>> pass for each execute) can be very time-saving. Although it is true
>> that this is no longer in terms of days or even many hours, it can be a
>> substantial savings.
>> During the development and debugging phase, it often more useful to look
>> at intermediate results to check the logic of transformations, by using
>> additional transformation test, doing descriptive stats, etc., than to
>> eyeball the results.
>> Art Kendall
>> Social Research Consultants
>> Christian Ganser wrote:
>>> Funny discussion imho which arises from time to time. Why is there a
>>> command one shouldn't use? Why aren't transformations carried out
>>> immediately as in other software-packages? And: Is EXECUTE realy a
>>> reason for slow behaviour of SPSS? This depends on the size of the
>>> dataset, and the new interface definitely wastes much more time than
>>> some executes on some 1000 cases. So to me it seems the behaviour of
>>> SPSS should be improved in this respect, not the behaviour of the
>>> Richard Ristow wrote:
>>>> I haven't posted this for a long time, but
>>>> several recent postings have EXECUTE or exe.
>>>> statements in example code. None of those
>>>> recently posted are needed, and it's important to
>>>> know this; unnecessary EXECUTEs can slow processing badly.
>>>> (For a recent EXECUTE that is needed, see my "Re:
>>>> Question: print or list in if condition", Wed, 11 Jun 2008.)
>>>> FAQ: Avoid using EXECUTE
>>>> An occasional reminder: there are very few occasions when EXECUTE is
>>>> EXECUTE is not needed after a transformation, or
>>>> several transformations; the transformations are
>>>> carried out when they are needed, when the next procedure or SAVE is
>>>> It's confusing that you don't *see*
>>>> transformation results in the Data Editor, unless
>>>> you run EXECUTE, or click "Run Pending
>>>> Transformations" (which is the same thing). It's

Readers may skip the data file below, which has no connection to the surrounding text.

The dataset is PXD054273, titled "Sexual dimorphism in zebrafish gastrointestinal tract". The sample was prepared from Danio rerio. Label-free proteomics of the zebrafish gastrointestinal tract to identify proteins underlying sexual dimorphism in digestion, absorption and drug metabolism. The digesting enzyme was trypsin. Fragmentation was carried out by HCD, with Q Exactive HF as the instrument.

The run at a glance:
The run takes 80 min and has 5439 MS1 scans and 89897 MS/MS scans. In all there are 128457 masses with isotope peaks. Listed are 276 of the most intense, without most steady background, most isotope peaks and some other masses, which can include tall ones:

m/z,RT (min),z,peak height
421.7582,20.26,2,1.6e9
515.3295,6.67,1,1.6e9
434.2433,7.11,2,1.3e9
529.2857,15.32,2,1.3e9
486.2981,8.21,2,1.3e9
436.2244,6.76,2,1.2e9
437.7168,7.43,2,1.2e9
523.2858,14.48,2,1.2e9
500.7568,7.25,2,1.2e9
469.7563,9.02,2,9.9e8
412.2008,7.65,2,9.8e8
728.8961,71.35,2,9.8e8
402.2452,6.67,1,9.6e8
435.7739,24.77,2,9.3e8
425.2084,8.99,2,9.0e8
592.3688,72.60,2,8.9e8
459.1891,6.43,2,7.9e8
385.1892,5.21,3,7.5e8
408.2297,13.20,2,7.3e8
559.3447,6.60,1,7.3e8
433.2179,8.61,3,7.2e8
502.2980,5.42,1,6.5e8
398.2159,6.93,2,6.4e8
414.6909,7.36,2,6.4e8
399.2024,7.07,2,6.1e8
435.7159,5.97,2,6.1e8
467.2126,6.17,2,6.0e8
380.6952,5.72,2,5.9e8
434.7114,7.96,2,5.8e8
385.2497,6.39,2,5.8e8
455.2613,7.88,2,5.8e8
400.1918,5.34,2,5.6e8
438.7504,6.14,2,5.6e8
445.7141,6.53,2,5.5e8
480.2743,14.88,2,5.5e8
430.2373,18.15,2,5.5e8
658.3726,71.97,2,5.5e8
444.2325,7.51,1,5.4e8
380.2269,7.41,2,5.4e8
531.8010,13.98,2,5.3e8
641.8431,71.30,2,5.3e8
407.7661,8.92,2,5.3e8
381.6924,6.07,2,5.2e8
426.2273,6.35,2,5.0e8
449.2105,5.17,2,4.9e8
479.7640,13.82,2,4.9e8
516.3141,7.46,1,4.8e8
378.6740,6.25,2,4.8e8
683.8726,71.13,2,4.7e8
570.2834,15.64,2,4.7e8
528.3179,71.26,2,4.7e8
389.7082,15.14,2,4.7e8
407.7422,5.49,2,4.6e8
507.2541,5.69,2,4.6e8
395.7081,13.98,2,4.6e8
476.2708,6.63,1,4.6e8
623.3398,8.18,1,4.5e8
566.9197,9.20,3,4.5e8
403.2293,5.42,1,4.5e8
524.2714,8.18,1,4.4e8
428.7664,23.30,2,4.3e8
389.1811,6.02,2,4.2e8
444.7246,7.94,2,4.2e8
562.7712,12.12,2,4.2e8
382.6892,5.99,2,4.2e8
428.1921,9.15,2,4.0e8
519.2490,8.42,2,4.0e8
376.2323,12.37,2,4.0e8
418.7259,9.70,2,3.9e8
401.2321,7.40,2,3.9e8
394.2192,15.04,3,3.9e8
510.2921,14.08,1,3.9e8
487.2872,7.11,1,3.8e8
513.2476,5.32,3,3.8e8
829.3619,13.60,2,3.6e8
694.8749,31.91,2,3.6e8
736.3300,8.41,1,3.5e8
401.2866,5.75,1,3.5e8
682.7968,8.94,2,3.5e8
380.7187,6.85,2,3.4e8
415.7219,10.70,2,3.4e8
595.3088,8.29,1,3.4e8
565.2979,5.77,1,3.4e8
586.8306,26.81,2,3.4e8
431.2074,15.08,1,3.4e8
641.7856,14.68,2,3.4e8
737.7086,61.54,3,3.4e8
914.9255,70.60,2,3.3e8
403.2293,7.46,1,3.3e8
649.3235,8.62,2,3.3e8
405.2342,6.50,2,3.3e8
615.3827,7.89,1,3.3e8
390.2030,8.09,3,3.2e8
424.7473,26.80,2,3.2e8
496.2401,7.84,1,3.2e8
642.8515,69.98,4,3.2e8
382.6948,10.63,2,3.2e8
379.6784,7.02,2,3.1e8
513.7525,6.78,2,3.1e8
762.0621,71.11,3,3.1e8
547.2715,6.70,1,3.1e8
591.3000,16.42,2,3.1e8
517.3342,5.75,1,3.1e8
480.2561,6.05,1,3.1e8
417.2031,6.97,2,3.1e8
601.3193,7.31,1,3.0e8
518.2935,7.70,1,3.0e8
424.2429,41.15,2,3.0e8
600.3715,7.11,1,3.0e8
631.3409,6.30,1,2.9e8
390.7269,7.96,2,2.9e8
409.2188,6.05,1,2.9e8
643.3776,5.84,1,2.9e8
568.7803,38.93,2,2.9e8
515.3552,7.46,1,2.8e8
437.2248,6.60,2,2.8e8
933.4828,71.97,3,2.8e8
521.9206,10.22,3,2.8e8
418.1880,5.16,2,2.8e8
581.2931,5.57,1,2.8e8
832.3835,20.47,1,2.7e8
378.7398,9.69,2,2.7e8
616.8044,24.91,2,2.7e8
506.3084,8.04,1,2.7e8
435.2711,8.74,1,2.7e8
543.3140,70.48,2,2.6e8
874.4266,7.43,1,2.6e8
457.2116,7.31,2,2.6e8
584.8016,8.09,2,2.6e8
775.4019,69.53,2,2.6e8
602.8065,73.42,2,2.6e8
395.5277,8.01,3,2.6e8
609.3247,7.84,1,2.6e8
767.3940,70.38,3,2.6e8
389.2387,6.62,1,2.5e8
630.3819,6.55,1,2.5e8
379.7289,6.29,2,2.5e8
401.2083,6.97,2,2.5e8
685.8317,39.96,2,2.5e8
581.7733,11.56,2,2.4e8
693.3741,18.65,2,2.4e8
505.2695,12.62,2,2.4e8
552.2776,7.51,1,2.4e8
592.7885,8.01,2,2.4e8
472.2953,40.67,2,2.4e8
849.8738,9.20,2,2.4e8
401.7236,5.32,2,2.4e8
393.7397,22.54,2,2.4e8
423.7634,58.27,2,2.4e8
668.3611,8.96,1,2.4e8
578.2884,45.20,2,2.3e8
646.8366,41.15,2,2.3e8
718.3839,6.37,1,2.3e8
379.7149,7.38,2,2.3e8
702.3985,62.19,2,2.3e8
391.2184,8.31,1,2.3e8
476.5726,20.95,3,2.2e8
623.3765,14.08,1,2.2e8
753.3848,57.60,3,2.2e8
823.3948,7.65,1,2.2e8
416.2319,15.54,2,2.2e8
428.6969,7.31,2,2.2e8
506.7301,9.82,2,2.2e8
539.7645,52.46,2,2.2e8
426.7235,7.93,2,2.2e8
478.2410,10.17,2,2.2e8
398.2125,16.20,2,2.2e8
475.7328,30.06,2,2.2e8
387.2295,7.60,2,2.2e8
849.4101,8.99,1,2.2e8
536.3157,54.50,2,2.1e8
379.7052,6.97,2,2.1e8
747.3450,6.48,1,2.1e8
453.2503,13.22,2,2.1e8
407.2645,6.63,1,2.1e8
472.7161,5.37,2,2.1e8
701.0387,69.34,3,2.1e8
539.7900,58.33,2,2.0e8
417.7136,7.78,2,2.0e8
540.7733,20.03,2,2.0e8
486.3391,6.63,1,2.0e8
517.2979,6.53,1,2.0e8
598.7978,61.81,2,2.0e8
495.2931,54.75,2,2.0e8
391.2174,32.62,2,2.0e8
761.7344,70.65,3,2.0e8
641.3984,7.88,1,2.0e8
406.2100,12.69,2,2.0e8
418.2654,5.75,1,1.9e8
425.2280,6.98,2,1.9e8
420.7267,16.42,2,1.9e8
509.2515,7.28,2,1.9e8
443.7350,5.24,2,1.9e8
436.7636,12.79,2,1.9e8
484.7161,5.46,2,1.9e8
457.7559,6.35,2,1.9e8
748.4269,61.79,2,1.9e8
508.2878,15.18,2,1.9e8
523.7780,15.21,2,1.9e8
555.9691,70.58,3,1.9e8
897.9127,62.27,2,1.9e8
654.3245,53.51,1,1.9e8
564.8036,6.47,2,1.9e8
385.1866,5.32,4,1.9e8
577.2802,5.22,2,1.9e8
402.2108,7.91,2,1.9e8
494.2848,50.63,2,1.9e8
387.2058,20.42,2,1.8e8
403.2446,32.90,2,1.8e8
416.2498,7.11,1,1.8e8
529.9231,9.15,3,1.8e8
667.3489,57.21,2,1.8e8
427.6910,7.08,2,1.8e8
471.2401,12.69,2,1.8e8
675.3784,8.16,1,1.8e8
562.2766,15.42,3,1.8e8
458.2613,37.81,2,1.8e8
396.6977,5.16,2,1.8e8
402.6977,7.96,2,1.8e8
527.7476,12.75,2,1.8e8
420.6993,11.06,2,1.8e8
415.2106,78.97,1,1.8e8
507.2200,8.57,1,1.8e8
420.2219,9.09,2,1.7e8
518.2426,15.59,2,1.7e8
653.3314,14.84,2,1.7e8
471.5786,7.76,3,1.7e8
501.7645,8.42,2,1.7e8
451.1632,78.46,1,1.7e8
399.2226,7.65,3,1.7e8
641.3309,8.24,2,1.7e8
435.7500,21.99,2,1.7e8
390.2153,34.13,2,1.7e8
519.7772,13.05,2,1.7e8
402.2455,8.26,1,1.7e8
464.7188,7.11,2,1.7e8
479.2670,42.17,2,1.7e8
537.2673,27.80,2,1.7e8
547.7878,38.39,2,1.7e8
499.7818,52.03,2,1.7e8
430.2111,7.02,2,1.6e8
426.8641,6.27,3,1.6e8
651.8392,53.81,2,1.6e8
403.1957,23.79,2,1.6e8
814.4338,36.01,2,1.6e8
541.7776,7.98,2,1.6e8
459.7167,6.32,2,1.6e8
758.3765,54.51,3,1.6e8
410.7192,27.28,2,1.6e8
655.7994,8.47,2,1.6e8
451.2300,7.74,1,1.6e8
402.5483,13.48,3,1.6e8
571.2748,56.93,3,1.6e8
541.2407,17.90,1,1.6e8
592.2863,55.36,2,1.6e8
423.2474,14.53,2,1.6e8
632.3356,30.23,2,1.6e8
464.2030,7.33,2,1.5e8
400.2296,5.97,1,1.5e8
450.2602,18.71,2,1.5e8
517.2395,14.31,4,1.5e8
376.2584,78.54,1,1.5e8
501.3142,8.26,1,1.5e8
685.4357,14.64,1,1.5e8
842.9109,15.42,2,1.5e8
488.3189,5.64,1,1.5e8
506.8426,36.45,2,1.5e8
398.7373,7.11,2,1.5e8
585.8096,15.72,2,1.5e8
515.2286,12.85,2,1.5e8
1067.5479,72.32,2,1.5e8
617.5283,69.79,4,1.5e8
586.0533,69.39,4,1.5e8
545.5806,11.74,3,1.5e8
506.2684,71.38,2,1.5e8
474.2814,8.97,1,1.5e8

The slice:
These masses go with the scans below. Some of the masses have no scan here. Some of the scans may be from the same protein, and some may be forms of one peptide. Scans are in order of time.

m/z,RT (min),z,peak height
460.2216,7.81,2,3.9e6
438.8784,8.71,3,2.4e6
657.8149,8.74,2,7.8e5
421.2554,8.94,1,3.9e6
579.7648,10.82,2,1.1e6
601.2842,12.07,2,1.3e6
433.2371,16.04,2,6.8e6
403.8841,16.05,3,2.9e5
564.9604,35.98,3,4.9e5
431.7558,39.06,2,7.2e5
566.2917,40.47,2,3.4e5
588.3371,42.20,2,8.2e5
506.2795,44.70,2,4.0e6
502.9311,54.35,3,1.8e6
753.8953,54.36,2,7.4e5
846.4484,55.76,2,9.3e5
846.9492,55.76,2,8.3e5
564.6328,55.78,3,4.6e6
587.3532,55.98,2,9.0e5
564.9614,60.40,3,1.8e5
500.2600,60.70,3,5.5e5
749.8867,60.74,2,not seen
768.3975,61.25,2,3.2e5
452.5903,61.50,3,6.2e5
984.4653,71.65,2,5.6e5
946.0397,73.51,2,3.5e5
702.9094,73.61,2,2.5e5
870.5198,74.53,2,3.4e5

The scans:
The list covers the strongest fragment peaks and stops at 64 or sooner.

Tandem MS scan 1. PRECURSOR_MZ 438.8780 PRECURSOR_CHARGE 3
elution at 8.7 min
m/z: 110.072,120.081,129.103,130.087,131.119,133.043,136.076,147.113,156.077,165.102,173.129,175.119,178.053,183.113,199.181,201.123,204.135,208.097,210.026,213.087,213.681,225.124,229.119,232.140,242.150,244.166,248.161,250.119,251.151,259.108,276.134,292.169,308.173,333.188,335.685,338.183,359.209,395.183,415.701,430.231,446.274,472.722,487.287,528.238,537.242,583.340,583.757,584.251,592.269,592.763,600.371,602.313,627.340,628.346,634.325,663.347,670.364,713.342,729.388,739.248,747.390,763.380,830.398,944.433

>>>> often worth doing that, just to see what you've
>>>> done. But if you don't, the next procedure or
>>>> save will still get the results of the transformations.
>>>> EXECUTE is treated very well in section "Use
>>>> EXECUTE Sparingly" in any edition of Raynald
>>>> Levesque's book: Levesque, Raynald, "SPSSŪ
>>>> Programming and Data Management, A Guide for
>>>> SPSSŪ and SASŪ Users". SPSS, Inc., Chicago, IL, 2005.
>>>> (Downloadable free from the SPSS, Inc., Web site.)
>>>> And EXECUTE isn't harmless. EXECUTE makes SPSS
>>>> read the whole data file; multiple EXECUTEs can
>>>> badly slow processing of big files.
>>>> The logic of EXECUTE:
>>>> In the transformations,
>>>> COMPUTE C = A + B.
>>>> COMPUTE D = E/C.
>>>> At the first EXECUTE, the file is read; the value
>>>> of C is computed for every case; and the
>>>> resulting file (with all variables) is saved, as
>>>> a scratch file. At the second EXECUTE, the file
>>>> is read again; D is computed for every case,
>>>> using the computed value of C; and the file is
>>>> saved again. Five passes through the data:
>>>> reading twice, writing once. (Recent versions of
>>>> SPSS do optimizations that will save some of this.)
>>>> If you write, instead
>>>> COMPUTE C = A + B.
>>>> COMPUTE D = E/C.
>>>> and then whatever procedure or SAVE is desired,
>>>> the computations are done when the file is read
>>>> for the procedure or SAVE, needing no data passes
>>>> for the computation. In this logic, SPSS computes
>>>> the value of C for every case, then computes the
>>>> value of D for the same case, and then proceeds to the next case.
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LISTSERV@LISTSERV.UGA.EDU (not to SPSSX-L), with no body text except the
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For a list of commands to manage subscriptions, send the command